There are also a few strategies for finding files. We shall describe find-file(s). The other variants of find-file are described in the library documentation. The strategy find-file(s) finds one file with a specific file extension in a list of directories. It takes a two-element tuple. The first element is a file name as a string, then second element is a list of paths, i.e. (f, [d*]). The extension of f will be replaced by what is produced by s, and the directories given in [d*]. Consider the code below.

stratego> <find-file(!"rtree")> ("file.str", ["."])

This snippet will consider the filename file.str, replace its extension with rtree and look through the directories in the list ["."]. Effectively, it will search for file.rtree in the current directory.

25.3. File and Text I/O

Opening a file is done with the fopen strategy. It takes a two-element tuple, the first element is the filename as a string, the second is the open mode, which is also a string. The most important modes are read (r); write ("w") which opens and empty file for writing, truncating any existing file with the same name; and append (a) which appends to the file if it already exists. After all file operations stream have been finished, it should be closed with fclose, which will flush and close the file. Explicit flushing can also be done with fflush.

It should be pointed out that reading and writing text files with Stratego is rather rare. Normally, text files are read with a parser generated from an SDF description and written using a pretty-printer defined in the Box formalism. In rare cases, this may turn out be too heavy handed, especially if the file format is simplistic and line-based. In this instance, we can come up with an easier solution using read-text-file and read-text-line.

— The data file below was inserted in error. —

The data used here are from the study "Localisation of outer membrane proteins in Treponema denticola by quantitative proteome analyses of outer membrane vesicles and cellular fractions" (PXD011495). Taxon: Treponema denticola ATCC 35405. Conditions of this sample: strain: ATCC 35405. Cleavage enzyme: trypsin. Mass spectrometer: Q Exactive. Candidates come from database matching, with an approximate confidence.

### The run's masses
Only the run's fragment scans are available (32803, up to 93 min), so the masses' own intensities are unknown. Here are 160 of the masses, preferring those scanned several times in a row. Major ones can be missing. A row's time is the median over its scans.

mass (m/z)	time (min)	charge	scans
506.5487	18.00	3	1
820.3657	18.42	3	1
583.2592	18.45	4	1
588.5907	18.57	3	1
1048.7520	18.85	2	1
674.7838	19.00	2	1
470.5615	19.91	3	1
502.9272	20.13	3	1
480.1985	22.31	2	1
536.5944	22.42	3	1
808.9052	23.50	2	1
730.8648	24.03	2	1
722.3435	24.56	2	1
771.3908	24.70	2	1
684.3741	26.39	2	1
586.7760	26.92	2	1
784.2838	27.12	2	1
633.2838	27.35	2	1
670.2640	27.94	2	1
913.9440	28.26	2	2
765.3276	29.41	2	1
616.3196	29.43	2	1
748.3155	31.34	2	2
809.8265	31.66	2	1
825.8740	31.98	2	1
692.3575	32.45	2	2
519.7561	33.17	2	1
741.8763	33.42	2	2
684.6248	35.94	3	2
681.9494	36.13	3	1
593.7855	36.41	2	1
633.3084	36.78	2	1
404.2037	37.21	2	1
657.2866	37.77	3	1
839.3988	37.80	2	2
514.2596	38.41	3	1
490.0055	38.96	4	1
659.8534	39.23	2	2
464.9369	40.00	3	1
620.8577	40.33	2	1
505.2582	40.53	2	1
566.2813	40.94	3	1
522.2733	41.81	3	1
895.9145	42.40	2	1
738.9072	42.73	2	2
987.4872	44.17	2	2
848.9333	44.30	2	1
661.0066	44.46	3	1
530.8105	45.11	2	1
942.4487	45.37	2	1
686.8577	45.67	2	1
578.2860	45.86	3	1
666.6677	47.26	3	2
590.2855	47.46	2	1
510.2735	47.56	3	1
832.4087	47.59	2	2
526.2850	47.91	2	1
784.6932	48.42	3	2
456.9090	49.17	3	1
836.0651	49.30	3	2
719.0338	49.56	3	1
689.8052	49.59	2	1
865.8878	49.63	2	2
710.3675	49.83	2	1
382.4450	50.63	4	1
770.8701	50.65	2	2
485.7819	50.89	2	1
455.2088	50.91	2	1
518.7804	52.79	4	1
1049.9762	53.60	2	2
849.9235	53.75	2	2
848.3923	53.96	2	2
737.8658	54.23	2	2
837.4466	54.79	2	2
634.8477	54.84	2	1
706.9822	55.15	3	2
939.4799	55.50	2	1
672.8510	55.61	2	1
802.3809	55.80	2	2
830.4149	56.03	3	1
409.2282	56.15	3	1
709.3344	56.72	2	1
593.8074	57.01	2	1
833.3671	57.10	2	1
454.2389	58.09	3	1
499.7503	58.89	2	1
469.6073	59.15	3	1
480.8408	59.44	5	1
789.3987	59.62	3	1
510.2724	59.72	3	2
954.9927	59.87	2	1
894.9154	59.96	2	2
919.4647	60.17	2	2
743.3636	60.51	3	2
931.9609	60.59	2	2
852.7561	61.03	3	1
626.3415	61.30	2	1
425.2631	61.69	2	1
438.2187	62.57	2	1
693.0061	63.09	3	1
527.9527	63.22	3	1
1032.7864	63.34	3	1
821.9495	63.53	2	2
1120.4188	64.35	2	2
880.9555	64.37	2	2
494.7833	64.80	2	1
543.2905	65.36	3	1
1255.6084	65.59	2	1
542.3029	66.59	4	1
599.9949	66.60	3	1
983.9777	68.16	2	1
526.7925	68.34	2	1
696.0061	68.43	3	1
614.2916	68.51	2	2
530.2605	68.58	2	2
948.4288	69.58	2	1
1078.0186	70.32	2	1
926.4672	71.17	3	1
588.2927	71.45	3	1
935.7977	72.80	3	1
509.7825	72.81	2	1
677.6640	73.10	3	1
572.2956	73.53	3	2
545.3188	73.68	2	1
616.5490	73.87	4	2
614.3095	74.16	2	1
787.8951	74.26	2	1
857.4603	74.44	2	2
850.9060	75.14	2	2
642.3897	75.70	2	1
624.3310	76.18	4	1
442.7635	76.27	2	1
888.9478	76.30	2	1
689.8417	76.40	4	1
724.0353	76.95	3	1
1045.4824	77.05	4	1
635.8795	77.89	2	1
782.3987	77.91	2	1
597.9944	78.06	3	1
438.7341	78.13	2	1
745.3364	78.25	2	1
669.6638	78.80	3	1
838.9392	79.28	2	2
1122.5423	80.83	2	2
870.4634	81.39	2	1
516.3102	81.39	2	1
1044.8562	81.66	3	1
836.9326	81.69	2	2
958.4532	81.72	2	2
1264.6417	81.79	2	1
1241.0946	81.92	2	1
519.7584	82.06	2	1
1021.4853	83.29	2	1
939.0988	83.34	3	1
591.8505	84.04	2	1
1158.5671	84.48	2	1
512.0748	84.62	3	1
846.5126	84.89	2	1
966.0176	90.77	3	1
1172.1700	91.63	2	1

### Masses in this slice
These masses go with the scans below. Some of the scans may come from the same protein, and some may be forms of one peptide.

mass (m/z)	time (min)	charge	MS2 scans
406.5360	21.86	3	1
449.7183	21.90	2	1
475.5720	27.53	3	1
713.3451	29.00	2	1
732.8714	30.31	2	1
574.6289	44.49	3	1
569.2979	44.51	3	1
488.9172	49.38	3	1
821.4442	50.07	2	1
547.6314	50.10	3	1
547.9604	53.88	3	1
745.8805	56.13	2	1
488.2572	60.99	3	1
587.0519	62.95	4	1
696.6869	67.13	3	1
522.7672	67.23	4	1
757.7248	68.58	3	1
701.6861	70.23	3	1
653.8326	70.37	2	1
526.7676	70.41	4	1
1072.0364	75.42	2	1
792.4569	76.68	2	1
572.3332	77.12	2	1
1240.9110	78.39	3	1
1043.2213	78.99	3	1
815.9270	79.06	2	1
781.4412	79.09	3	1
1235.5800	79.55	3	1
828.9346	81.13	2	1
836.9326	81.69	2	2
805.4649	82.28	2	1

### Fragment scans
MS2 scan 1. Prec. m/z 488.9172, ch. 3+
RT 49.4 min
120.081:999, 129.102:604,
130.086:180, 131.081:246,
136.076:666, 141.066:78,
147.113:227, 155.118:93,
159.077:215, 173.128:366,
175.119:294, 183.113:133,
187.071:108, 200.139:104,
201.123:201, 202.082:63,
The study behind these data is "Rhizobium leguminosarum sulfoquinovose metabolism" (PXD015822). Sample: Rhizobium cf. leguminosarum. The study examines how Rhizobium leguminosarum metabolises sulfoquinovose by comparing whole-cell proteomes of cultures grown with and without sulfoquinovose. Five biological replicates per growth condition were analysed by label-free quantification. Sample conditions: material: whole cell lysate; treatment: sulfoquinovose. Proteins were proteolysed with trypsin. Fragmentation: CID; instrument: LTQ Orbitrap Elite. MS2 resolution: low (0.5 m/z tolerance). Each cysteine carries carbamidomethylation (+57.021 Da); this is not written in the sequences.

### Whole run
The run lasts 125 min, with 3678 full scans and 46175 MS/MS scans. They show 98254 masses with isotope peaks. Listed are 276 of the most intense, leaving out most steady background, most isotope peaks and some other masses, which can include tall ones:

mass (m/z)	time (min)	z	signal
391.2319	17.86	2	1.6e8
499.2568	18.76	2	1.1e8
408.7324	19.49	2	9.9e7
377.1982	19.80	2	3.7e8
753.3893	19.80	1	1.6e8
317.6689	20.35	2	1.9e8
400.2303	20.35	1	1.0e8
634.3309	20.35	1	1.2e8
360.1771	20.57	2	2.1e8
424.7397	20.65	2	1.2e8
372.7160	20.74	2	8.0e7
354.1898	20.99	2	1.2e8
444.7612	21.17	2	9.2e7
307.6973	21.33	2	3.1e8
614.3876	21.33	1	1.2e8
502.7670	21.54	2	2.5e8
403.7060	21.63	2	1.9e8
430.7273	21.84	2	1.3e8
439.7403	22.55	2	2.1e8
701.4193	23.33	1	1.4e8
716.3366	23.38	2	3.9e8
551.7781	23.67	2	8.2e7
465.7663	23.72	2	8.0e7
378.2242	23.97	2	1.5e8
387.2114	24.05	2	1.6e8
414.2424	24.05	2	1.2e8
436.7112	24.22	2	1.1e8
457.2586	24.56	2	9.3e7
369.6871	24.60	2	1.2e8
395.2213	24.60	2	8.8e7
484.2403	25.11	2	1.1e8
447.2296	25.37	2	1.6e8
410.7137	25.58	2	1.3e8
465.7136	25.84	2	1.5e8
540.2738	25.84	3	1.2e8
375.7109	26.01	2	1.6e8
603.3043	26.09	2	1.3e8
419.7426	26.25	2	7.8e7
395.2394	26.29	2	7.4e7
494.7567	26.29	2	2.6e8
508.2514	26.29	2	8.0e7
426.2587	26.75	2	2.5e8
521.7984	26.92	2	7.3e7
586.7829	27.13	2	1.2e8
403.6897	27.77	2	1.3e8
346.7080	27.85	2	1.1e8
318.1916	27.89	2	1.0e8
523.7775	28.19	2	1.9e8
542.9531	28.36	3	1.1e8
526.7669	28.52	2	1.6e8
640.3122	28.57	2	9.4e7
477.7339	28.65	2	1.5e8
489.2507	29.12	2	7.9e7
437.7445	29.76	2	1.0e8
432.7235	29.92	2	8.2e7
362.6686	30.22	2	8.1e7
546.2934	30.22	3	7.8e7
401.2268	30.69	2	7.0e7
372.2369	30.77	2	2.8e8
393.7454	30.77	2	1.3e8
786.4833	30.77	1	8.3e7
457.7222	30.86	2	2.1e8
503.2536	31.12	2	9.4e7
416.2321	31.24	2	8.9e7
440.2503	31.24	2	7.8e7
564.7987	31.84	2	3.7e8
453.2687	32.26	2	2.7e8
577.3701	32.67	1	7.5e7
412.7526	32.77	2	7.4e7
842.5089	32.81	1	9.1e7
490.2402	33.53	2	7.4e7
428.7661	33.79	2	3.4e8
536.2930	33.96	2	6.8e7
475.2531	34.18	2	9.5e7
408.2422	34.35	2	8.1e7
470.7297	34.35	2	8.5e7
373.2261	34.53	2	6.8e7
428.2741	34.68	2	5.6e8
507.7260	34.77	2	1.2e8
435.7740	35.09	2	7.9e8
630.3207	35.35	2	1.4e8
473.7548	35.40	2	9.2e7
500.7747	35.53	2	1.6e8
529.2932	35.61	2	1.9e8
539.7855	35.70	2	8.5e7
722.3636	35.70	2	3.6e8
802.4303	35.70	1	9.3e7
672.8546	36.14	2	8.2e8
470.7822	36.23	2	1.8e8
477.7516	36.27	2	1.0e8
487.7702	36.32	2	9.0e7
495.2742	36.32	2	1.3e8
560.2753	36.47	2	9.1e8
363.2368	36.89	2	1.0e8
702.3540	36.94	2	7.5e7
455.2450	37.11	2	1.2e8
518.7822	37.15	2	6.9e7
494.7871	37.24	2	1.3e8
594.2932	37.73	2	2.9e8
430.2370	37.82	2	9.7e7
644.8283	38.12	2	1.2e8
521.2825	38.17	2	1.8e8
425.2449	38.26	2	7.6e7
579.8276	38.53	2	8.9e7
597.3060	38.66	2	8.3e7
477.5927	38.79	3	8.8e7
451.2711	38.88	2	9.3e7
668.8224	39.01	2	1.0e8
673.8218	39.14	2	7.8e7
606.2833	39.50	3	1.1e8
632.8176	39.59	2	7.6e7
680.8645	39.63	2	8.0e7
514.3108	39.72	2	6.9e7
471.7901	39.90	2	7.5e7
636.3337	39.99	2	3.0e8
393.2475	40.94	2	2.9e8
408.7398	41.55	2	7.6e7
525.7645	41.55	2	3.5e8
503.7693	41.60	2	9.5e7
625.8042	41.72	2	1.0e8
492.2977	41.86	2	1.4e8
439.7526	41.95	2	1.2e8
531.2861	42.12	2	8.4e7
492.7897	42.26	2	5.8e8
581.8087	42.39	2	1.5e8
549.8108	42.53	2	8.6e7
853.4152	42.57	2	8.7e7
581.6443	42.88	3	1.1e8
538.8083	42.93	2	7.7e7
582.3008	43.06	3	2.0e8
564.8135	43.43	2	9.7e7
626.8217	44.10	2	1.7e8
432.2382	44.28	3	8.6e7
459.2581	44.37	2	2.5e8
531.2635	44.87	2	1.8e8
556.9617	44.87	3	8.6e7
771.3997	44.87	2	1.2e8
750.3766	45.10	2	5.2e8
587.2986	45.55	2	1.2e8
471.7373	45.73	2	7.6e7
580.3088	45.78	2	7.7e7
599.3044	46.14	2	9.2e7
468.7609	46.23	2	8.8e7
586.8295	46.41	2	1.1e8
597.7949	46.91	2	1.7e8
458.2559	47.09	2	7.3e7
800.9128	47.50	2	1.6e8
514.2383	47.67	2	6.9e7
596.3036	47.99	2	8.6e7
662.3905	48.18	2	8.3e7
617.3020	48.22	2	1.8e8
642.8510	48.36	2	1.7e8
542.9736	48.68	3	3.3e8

Assume the file /tmp/foo contains the following lines:


We can read this file in one big chunk into a string with the read-text-file strategy, which must be applied to a filename:

stratego> <read-text-file> "/tmp/foo"

Alternatively, for example if the file is large, we can read it line by line. In this scenario, we must open the file and get a handle to a stream.

stratego> <fopen> ("foo.txt", "r") => inp
stratego> <read-text-line> inp

25.4. Term I/O

The primary form of file I/O you will be using in Stratego is reading and writing terms. As explained earlier, the terms are stored on disk as either binary, compressed text or plain text ATerms. Reading a term, no matter which storage format, is done with the ReadFromFile strategy. It is applied to a filename.

stratego> <ReadFromFile> "/tmp/foo.trm"

To write a term to file, you can use WriteToTextFile or WriteToBinaryFile. The binary format is approximately eight times more space-efficient on average. Both strategies take a two-element tuple where the first element is the filename and second is the term to write. Writing the current term requires a minor twist, which is shown here:

stratego> <WriteToBinaryFile> ("/tmp/bar.trm", <id>)

It is also possible to read and write terms from and to strings, using read-from-string and write-to-string. Chapter 23 contains explanation of how these strategies work.

25.5. Logging

The strategies for logging are used pervasively throughout the Stratego toolchain. They are easy to use in your own applications, too. The logging system is built on top of the log(|severity, msg) and log(|severity, msg, term) strategies. It is possible to use these directory, as the following example demonstrates.

stratego> import util/log
stratego> log(|Error(), "my error")

However, it is preferrable to use the high-level wrapper strategies fatal-err-msg(|msg), err-msg(|msg), warn-msg(|msg) and notice-msg(|msg). Except for fatal-err-msg, these strategies will return with the current term untouched, and write the message as a side effect. The fatal-err-msg strategy will also terminate the program with error code 1, after writing the message.